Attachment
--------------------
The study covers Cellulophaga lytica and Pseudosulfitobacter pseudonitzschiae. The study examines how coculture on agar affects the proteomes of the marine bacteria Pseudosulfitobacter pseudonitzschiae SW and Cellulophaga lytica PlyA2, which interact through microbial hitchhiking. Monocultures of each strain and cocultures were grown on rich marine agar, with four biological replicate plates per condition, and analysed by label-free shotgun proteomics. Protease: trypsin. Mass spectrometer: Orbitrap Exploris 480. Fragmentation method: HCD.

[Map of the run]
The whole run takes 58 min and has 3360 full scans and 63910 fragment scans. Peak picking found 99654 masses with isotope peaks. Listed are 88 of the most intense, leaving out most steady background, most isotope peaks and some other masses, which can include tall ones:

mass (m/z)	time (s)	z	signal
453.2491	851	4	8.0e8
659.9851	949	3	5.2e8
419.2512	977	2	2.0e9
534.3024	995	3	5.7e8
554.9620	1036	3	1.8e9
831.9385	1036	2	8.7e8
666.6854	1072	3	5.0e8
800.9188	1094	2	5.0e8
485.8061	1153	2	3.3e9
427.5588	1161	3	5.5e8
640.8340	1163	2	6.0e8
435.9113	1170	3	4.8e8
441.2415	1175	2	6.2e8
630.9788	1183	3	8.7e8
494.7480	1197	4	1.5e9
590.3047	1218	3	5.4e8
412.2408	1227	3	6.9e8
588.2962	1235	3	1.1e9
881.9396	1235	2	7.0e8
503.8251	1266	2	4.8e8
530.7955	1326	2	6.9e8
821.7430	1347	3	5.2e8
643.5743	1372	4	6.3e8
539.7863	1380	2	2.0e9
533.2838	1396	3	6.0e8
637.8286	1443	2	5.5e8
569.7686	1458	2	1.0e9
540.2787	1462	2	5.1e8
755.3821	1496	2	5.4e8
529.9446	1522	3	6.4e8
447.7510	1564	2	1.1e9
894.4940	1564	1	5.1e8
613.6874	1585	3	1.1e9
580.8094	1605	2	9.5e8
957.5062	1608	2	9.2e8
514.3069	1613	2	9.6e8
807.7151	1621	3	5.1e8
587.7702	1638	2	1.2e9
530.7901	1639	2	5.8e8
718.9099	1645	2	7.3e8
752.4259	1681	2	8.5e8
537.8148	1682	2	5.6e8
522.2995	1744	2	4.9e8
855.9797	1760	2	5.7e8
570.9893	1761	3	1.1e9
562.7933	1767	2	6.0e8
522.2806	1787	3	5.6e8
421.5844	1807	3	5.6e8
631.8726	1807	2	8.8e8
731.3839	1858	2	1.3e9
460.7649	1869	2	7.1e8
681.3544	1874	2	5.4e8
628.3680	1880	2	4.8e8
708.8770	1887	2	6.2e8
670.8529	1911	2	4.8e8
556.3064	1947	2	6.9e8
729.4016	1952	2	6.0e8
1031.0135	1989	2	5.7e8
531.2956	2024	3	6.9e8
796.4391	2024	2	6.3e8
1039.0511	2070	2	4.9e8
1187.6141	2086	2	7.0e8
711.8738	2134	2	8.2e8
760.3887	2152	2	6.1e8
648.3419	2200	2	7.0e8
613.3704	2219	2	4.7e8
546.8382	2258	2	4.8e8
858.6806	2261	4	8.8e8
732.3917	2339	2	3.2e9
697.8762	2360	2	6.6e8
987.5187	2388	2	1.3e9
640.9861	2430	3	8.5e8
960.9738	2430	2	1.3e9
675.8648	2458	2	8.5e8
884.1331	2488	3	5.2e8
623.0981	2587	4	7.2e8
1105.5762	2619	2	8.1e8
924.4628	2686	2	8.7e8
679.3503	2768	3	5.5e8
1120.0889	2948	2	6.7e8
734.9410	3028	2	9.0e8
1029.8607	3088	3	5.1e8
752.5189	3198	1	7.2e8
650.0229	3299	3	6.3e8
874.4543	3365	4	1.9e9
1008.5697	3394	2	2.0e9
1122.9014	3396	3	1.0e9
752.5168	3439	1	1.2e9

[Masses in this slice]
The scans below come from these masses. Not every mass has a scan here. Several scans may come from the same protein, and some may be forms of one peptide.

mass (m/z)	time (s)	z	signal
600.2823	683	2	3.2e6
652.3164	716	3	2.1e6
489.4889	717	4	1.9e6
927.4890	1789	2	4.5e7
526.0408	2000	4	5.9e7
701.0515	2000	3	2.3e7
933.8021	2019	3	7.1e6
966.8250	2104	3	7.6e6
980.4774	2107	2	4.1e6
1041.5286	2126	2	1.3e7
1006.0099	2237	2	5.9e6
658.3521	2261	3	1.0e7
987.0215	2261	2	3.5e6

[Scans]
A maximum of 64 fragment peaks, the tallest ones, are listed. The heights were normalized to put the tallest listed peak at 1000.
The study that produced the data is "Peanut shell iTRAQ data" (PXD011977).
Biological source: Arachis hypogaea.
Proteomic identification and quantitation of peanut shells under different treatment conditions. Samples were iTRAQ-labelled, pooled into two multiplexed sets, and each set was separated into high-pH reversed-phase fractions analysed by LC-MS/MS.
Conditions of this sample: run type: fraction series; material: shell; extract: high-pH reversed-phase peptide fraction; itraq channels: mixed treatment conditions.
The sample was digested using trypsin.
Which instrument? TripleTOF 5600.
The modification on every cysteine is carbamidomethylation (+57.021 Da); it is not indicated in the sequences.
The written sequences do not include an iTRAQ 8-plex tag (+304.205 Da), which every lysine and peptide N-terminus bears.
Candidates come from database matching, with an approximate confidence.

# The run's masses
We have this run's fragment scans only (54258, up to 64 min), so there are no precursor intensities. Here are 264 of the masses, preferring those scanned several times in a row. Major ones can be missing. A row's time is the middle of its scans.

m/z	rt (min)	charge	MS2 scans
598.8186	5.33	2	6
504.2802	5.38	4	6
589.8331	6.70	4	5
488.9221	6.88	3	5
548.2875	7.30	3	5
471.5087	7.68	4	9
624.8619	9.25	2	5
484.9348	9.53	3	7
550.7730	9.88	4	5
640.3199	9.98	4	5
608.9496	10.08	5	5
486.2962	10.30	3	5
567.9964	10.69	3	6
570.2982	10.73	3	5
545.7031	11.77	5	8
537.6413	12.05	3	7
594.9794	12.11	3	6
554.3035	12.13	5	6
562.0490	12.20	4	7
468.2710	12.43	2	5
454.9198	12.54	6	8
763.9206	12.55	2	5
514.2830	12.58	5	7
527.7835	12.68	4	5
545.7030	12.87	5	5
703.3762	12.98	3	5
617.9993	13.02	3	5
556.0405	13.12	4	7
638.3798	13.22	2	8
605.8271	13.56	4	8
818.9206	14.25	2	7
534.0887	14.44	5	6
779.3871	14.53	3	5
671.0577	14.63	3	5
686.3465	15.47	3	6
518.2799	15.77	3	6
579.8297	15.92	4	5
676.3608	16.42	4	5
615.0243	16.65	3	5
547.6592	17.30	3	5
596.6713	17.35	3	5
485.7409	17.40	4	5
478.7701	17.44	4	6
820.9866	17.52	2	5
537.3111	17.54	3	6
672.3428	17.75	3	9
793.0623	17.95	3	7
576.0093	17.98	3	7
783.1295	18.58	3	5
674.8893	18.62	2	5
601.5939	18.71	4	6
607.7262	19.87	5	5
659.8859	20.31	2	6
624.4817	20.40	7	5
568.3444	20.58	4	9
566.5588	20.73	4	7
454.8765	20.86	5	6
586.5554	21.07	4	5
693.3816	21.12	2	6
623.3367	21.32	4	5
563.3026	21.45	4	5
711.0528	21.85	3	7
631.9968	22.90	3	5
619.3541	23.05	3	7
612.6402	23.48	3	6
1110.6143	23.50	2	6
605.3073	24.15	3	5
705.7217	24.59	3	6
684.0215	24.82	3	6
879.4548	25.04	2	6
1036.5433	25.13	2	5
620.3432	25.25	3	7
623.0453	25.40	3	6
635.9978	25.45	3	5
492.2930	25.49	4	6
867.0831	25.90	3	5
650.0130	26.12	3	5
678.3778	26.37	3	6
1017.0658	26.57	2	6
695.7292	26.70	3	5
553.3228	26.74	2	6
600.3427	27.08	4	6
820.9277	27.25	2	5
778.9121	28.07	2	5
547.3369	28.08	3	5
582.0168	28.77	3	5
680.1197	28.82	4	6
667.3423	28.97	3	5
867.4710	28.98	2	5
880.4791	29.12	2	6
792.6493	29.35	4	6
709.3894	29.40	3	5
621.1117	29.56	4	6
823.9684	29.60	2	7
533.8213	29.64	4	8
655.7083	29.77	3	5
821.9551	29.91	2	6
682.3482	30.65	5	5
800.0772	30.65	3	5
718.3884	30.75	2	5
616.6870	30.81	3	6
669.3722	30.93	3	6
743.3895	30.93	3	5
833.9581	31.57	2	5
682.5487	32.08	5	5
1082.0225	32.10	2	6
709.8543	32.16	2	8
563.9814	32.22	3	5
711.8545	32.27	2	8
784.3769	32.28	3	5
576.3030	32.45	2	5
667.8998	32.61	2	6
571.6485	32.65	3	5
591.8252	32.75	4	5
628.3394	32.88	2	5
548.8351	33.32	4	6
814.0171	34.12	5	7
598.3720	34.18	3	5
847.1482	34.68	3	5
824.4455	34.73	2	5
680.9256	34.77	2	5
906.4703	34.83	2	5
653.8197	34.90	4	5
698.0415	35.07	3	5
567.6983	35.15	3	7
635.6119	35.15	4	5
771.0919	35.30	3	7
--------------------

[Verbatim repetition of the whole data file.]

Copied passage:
The study covers Cellulophaga lytica and Pseudosulfitobacter pseudonitzschiae. The study examines how coculture on agar affects the proteomes of the marine bacteria Pseudosulfitobacter pseudonitzschiae SW and Cellulophaga lytica PlyA2, which interact through microbial hitchhiking. Monocultures of each strain and cocultures were grown on rich marine agar, with four biological replicate plates per condition, and analysed by label-free shotgun proteomics. Protease: trypsin. Mass spectrometer: Orbitrap Exploris 480. Fragmentation method: HCD.

[Map of the run]
The whole run takes 58 min and has 3360 full scans and 63910 fragment scans. Peak picking found 99654 masses with isotope peaks. Listed are 88 of the most intense, leaving out most steady background, most isotope peaks and some other masses, which can include tall ones:

mass (m/z)	time (s)	z	signal
453.2491	851	4	8.0e8
659.9851	949	3	5.2e8
419.2512	977	2	2.0e9
534.3024	995	3	5.7e8
554.9620	1036	3	1.8e9
831.9385	1036	2	8.7e8
666.6854	1072	3	5.0e8
800.9188	1094	2	5.0e8
485.8061	1153	2	3.3e9
427.5588	1161	3	5.5e8
640.8340	1163	2	6.0e8
435.9113	1170	3	4.8e8
441.2415	1175	2	6.2e8
630.9788	1183	3	8.7e8
494.7480	1197	4	1.5e9
590.3047	1218	3	5.4e8
412.2408	1227	3	6.9e8
588.2962	1235	3	1.1e9
881.9396	1235	2	7.0e8
503.8251	1266	2	4.8e8
530.7955	1326	2	6.9e8
821.7430	1347	3	5.2e8
643.5743	1372	4	6.3e8
539.7863	1380	2	2.0e9
533.2838	1396	3	6.0e8
637.8286	1443	2	5.5e8
569.7686	1458	2	1.0e9
540.2787	1462	2	5.1e8
755.3821	1496	2	5.4e8
529.9446	1522	3	6.4e8
447.7510	1564	2	1.1e9
894.4940	1564	1	5.1e8
613.6874	1585	3	1.1e9
580.8094	1605	2	9.5e8
957.5062	1608	2	9.2e8
514.3069	1613	2	9.6e8
807.7151	1621	3	5.1e8
587.7702	1638	2	1.2e9
530.7901	1639	2	5.8e8
718.9099	1645	2	7.3e8
752.4259	1681	2	8.5e8
537.8148	1682	2	5.6e8
522.2995	1744	2	4.9e8
855.9797	1760	2	5.7e8
570.9893	1761	3	1.1e9
562.7933	1767	2	6.0e8
522.2806	1787	3	5.6e8
421.5844	1807	3	5.6e8
631.8726	1807	2	8.8e8
731.3839	1858	2	1.3e9
460.7649	1869	2	7.1e8
681.3544	1874	2	5.4e8
628.3680	1880	2	4.8e8
708.8770	1887	2	6.2e8
670.8529	1911	2	4.8e8
556.3064	1947	2	6.9e8
729.4016	1952	2	6.0e8
1031.0135	1989	2	5.7e8
531.2956	2024	3	6.9e8
796.4391	2024	2	6.3e8
1039.0511	2070	2	4.9e8
1187.6141	2086	2	7.0e8
711.8738	2134	2	8.2e8
760.3887	2152	2	6.1e8
648.3419	2200	2	7.0e8
613.3704	2219	2	4.7e8
546.8382	2258	2	4.8e8
858.6806	2261	4	8.8e8
732.3917	2339	2	3.2e9
697.8762	2360	2	6.6e8
987.5187	2388	2	1.3e9
640.9861	2430	3	8.5e8
960.9738	2430	2	1.3e9
675.8648	2458	2	8.5e8
884.1331	2488	3	5.2e8
623.0981	2587	4	7.2e8
1105.5762	2619	2	8.1e8
924.4628	2686	2	8.7e8
679.3503	2768	3	5.5e8
1120.0889	2948	2	6.7e8
734.9410	3028	2	9.0e8
1029.8607	3088	3	5.1e8
752.5189	3198	1	7.2e8
650.0229	3299	3	6.3e8
874.4543	3365	4	1.9e9
1008.5697	3394	2	2.0e9
1122.9014	3396	3	1.0e9
752.5168	3439	1	1.2e9

[Masses in this slice]
The scans below come from these masses. Not every mass has a scan here. Several scans may come from the same protein, and some may be forms of one peptide.

mass (m/z)	time (s)	z	signal
600.2823	683	2	3.2e6
652.3164	716	3	2.1e6
489.4889	717	4	1.9e6
927.4890	1789	2	4.5e7
526.0408	2000	4	5.9e7
701.0515	2000	3	2.3e7
933.8021	2019	3	7.1e6
966.8250	2104	3	7.6e6
980.4774	2107	2	4.1e6
1041.5286	2126	2	1.3e7
1006.0099	2237	2	5.9e6
658.3521	2261	3	1.0e7
987.0215	2261	2	3.5e6

[Scans]
A maximum of 64 fragment peaks, the tallest ones, are listed. The heights were normalized to put the tallest listed peak at 1000.
The study that produced the data is "Peanut shell iTRAQ data" (PXD011977).
Biological source: Arachis hypogaea.
Proteomic identification and quantitation of peanut shells under different treatment conditions. Samples were iTRAQ-labelled, pooled into two multiplexed sets, and each set was separated into high-pH reversed-phase fractions analysed by LC-MS/MS.
Conditions of this sample: run type: fraction series; material: shell; extract: high-pH reversed-phase peptide fraction; itraq channels: mixed treatment conditions.
The sample was digested using trypsin.
Which instrument? TripleTOF 5600.
The modification on every cysteine is carbamidomethylation (+57.021 Da); it is not indicated in the sequences.
The written sequences do not include an iTRAQ 8-plex tag (+304.205 Da), which every lysine and peptide N-terminus bears.
Candidates come from database matching, with an approximate confidence.

# The run's masses
We have this run's fragment scans only (54258, up to 64 min), so there are no precursor intensities. Here are 264 of the masses, preferring those scanned several times in a row. Major ones can be missing. A row's time is the middle of its scans.

m/z	rt (min)	charge	MS2 scans
598.8186	5.33	2	6
504.2802	5.38	4	6
589.8331	6.70	4	5
488.9221	6.88	3	5
548.2875	7.30	3	5
471.5087	7.68	4	9
624.8619	9.25	2	5
484.9348	9.53	3	7
550.7730	9.88	4	5
640.3199	9.98	4	5
608.9496	10.08	5	5
486.2962	10.30	3	5
567.9964	10.69	3	6
570.2982	10.73	3	5
545.7031	11.77	5	8
537.6413	12.05	3	7
594.9794	12.11	3	6
554.3035	12.13	5	6
562.0490	12.20	4	7
468.2710	12.43	2	5
454.9198	12.54	6	8
763.9206	12.55	2	5
514.2830	12.58	5	7
527.7835	12.68	4	5
545.7030	12.87	5	5
703.3762	12.98	3	5
617.9993	13.02	3	5
556.0405	13.12	4	7
638.3798	13.22	2	8
605.8271	13.56	4	8
818.9206	14.25	2	7
534.0887	14.44	5	6
779.3871	14.53	3	5
671.0577	14.63	3	5
686.3465	15.47	3	6
518.2799	15.77	3	6
579.8297	15.92	4	5
676.3608	16.42	4	5
615.0243	16.65	3	5
547.6592	17.30	3	5
596.6713	17.35	3	5
485.7409	17.40	4	5
478.7701	17.44	4	6
820.9866	17.52	2	5
537.3111	17.54	3	6
672.3428	17.75	3	9
793.0623	17.95	3	7
576.0093	17.98	3	7
783.1295	18.58	3	5
674.8893	18.62	2	5
601.5939	18.71	4	6
607.7262	19.87	5	5
659.8859	20.31	2	6
624.4817	20.40	7	5
568.3444	20.58	4	9
566.5588	20.73	4	7
454.8765	20.86	5	6
586.5554	21.07	4	5
693.3816	21.12	2	6
623.3367	21.32	4	5
563.3026	21.45	4	5
711.0528	21.85	3	7
631.9968	22.90	3	5
619.3541	23.05	3	7
612.6402	23.48	3	6
1110.6143	23.50	2	6
605.3073	24.15	3	5
705.7217	24.59	3	6
684.0215	24.82	3	6
879.4548	25.04	2	6
1036.5433	25.13	2	5
620.3432	25.25	3	7
623.0453	25.40	3	6
635.9978	25.45	3	5
492.2930	25.49	4	6
867.0831	25.90	3	5
650.0130	26.12	3	5
678.3778	26.37	3	6
1017.0658	26.57	2	6
695.7292	26.70	3	5
553.3228	26.74	2	6
600.3427	27.08	4	6
820.9277	27.25	2	5
778.9121	28.07	2	5
547.3369	28.08	3	5
582.0168	28.77	3	5
680.1197	28.82	4	6
667.3423	28.97	3	5
867.4710	28.98	2	5
880.4791	29.12	2	6
792.6493	29.35	4	6
709.3894	29.40	3	5
621.1117	29.56	4	6
823.9684	29.60	2	7
533.8213	29.64	4	8
655.7083	29.77	3	5
821.9551	29.91	2	6
682.3482	30.65	5	5
800.0772	30.65	3	5
718.3884	30.75	2	5
616.6870	30.81	3	6
669.3722	30.93	3	6
743.3895	30.93	3	5
833.9581	31.57	2	5
682.5487	32.08	5	5
1082.0225	32.10	2	6
709.8543	32.16	2	8
563.9814	32.22	3	5
711.8545	32.27	2	8
784.3769	32.28	3	5
576.3030	32.45	2	5
667.8998	32.61	2	6
571.6485	32.65	3	5
591.8252	32.75	4	5
628.3394	32.88	2	5
548.8351	33.32	4	6
814.0171	34.12	5	7
598.3720	34.18	3	5
847.1482	34.68	3	5
824.4455	34.73	2	5
680.9256	34.77	2	5
906.4703	34.83	2	5
653.8197	34.90	4	5
698.0415	35.07	3	5
567.6983	35.15	3	7
635.6119	35.15	4	5
771.0919	35.30	3	7